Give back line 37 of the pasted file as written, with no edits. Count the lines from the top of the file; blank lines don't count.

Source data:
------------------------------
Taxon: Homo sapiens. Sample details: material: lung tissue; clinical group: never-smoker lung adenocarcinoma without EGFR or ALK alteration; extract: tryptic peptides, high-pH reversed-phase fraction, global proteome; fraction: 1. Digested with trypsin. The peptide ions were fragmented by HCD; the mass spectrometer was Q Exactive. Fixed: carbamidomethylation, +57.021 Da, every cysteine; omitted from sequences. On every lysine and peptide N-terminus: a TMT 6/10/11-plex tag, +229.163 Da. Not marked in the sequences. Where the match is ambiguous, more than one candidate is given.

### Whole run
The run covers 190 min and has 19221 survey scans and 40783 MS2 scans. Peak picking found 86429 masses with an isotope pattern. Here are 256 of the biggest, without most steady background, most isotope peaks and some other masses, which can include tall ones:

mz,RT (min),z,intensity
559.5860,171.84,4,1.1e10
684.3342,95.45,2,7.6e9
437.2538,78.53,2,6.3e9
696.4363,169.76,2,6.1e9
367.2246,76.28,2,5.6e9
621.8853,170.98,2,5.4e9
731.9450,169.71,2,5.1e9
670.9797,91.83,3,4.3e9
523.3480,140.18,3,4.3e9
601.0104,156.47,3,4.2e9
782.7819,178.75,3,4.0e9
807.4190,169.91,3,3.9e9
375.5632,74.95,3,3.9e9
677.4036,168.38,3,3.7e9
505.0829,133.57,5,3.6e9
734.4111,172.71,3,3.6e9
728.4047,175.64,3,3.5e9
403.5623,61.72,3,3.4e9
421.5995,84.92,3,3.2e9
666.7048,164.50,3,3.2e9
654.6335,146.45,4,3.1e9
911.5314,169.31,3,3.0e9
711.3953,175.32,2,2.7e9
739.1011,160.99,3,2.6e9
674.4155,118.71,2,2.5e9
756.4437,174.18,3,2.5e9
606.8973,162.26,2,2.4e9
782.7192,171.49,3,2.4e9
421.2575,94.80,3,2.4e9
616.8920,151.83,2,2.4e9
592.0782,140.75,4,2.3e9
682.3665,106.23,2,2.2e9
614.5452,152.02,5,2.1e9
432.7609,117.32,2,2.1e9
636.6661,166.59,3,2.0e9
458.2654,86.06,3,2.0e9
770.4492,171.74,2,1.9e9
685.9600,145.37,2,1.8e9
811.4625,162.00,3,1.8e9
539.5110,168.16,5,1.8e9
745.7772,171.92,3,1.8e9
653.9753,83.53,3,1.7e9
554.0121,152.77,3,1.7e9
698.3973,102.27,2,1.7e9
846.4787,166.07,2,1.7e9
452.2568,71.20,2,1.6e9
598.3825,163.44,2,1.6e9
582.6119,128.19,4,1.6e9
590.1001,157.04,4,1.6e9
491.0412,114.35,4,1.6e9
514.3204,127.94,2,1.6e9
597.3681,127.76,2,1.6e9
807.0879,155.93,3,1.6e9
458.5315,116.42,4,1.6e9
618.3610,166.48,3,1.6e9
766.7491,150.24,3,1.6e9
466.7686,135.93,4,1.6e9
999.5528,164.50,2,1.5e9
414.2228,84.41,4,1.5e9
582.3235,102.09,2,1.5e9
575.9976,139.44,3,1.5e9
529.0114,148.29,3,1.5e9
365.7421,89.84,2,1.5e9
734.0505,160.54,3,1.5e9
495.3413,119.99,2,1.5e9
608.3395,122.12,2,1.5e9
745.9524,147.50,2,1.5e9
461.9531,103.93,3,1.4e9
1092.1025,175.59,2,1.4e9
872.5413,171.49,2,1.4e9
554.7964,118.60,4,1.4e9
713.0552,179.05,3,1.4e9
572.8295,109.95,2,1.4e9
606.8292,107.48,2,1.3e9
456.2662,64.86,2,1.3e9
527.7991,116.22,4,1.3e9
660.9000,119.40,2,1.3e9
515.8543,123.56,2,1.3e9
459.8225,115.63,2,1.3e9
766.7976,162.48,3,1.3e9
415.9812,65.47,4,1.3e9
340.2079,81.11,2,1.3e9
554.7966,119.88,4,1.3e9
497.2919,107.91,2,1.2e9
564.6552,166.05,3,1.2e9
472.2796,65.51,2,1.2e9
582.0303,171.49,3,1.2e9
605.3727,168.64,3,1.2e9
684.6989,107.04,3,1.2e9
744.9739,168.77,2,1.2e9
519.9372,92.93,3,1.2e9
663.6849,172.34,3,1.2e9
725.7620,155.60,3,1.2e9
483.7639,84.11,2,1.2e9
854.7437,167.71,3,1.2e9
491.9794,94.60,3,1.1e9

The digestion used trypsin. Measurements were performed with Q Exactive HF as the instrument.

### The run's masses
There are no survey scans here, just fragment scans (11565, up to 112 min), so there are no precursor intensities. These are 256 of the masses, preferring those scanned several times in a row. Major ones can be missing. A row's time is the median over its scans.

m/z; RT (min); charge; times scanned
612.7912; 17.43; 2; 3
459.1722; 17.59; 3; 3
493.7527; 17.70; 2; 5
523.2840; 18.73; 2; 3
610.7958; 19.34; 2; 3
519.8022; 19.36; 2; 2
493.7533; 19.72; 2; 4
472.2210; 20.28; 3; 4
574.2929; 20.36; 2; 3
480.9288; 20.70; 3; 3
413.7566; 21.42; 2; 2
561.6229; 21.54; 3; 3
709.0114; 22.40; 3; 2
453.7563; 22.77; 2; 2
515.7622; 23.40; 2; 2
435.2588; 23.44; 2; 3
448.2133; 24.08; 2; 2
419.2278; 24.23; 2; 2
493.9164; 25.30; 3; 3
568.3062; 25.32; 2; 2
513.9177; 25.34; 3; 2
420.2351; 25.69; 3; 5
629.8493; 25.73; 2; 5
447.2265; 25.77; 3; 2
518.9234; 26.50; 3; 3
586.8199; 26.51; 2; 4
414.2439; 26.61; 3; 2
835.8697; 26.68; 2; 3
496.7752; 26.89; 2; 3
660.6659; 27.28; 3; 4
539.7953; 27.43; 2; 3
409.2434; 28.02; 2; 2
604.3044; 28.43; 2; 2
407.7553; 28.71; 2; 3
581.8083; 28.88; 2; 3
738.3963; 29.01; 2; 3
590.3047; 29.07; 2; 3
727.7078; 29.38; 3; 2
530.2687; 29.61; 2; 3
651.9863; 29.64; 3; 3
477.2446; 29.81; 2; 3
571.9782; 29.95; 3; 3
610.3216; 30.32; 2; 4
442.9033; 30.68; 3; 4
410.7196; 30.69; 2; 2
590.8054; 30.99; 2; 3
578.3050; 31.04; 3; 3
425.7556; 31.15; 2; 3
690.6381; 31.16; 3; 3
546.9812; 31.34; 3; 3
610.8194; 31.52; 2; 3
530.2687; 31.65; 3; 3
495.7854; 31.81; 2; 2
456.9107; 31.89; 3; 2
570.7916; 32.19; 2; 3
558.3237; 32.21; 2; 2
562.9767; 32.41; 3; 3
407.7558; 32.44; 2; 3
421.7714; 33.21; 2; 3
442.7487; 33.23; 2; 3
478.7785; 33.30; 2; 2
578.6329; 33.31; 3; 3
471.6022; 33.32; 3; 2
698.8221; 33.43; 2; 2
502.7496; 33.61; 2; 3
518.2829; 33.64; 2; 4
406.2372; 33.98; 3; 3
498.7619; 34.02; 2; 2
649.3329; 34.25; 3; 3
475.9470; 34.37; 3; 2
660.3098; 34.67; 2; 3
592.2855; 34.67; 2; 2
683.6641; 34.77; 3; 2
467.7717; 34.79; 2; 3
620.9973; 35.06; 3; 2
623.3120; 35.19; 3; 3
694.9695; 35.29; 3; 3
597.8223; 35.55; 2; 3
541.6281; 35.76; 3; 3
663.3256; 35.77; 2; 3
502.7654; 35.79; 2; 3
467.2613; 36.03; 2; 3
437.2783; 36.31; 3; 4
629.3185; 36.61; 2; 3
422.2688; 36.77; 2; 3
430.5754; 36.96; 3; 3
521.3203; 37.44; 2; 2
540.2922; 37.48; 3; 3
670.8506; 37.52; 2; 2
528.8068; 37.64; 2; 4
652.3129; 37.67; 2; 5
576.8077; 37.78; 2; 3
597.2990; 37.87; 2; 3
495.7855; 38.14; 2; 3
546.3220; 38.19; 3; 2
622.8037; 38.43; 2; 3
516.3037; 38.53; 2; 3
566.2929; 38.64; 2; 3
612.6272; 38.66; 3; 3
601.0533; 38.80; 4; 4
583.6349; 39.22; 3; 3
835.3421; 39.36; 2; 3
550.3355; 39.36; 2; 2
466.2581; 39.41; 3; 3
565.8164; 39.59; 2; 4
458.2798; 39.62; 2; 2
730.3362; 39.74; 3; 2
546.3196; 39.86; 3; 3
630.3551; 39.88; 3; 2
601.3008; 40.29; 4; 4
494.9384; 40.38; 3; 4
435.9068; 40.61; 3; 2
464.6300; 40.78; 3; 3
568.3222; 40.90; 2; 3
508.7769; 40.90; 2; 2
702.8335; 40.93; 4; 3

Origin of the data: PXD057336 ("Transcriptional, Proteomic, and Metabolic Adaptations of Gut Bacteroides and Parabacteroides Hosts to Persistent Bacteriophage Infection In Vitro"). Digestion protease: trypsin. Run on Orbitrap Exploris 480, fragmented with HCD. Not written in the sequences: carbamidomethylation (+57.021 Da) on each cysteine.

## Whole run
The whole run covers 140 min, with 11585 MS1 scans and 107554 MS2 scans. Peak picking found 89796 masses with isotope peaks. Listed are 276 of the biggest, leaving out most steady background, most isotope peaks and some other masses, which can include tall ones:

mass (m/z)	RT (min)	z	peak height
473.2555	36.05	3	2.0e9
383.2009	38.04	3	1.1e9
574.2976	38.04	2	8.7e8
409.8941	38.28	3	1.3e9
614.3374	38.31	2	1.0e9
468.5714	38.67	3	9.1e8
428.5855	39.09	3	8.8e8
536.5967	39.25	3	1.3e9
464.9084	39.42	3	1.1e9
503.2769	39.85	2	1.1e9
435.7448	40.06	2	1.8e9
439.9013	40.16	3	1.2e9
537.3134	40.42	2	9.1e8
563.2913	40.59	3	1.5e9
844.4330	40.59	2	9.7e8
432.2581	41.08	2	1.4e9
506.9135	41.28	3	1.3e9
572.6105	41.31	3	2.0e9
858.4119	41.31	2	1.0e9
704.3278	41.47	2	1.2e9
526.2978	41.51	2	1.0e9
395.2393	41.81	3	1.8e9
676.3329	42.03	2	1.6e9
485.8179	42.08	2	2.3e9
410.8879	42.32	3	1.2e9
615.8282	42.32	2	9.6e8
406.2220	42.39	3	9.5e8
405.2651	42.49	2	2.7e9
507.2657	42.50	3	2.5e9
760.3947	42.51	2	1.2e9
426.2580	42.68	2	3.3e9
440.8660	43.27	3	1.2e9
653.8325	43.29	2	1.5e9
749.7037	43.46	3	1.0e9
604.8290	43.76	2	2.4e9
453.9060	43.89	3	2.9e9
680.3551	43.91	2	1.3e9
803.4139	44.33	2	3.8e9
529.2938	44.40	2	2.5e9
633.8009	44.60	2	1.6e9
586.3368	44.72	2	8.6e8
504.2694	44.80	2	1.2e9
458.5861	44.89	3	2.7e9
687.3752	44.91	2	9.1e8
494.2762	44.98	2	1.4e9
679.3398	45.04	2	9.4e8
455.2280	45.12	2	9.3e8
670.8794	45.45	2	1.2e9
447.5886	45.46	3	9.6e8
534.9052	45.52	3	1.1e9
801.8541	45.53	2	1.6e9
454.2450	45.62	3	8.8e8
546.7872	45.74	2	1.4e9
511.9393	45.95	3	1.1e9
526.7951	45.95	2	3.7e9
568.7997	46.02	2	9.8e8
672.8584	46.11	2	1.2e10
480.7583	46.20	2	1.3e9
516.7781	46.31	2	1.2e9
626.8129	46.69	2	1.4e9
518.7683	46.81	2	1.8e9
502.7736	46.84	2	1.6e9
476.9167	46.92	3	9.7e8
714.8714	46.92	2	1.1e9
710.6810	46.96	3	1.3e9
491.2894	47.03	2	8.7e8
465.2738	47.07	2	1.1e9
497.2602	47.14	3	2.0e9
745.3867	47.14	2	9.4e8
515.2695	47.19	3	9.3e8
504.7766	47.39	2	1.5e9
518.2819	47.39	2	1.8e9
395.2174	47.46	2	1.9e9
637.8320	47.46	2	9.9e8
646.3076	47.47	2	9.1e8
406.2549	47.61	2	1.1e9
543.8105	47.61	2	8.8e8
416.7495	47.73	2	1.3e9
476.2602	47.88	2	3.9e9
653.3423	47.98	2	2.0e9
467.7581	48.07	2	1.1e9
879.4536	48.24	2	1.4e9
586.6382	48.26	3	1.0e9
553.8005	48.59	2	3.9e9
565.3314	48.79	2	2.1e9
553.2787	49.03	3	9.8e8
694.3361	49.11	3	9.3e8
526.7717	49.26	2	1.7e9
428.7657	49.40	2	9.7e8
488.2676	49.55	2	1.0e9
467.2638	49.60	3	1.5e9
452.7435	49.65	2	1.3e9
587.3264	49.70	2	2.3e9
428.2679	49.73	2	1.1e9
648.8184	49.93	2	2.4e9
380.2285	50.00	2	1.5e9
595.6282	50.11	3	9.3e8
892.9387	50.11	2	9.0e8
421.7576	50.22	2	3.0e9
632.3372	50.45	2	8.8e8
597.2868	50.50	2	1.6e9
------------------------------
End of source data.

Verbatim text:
614.5452,152.02,5,2.1e9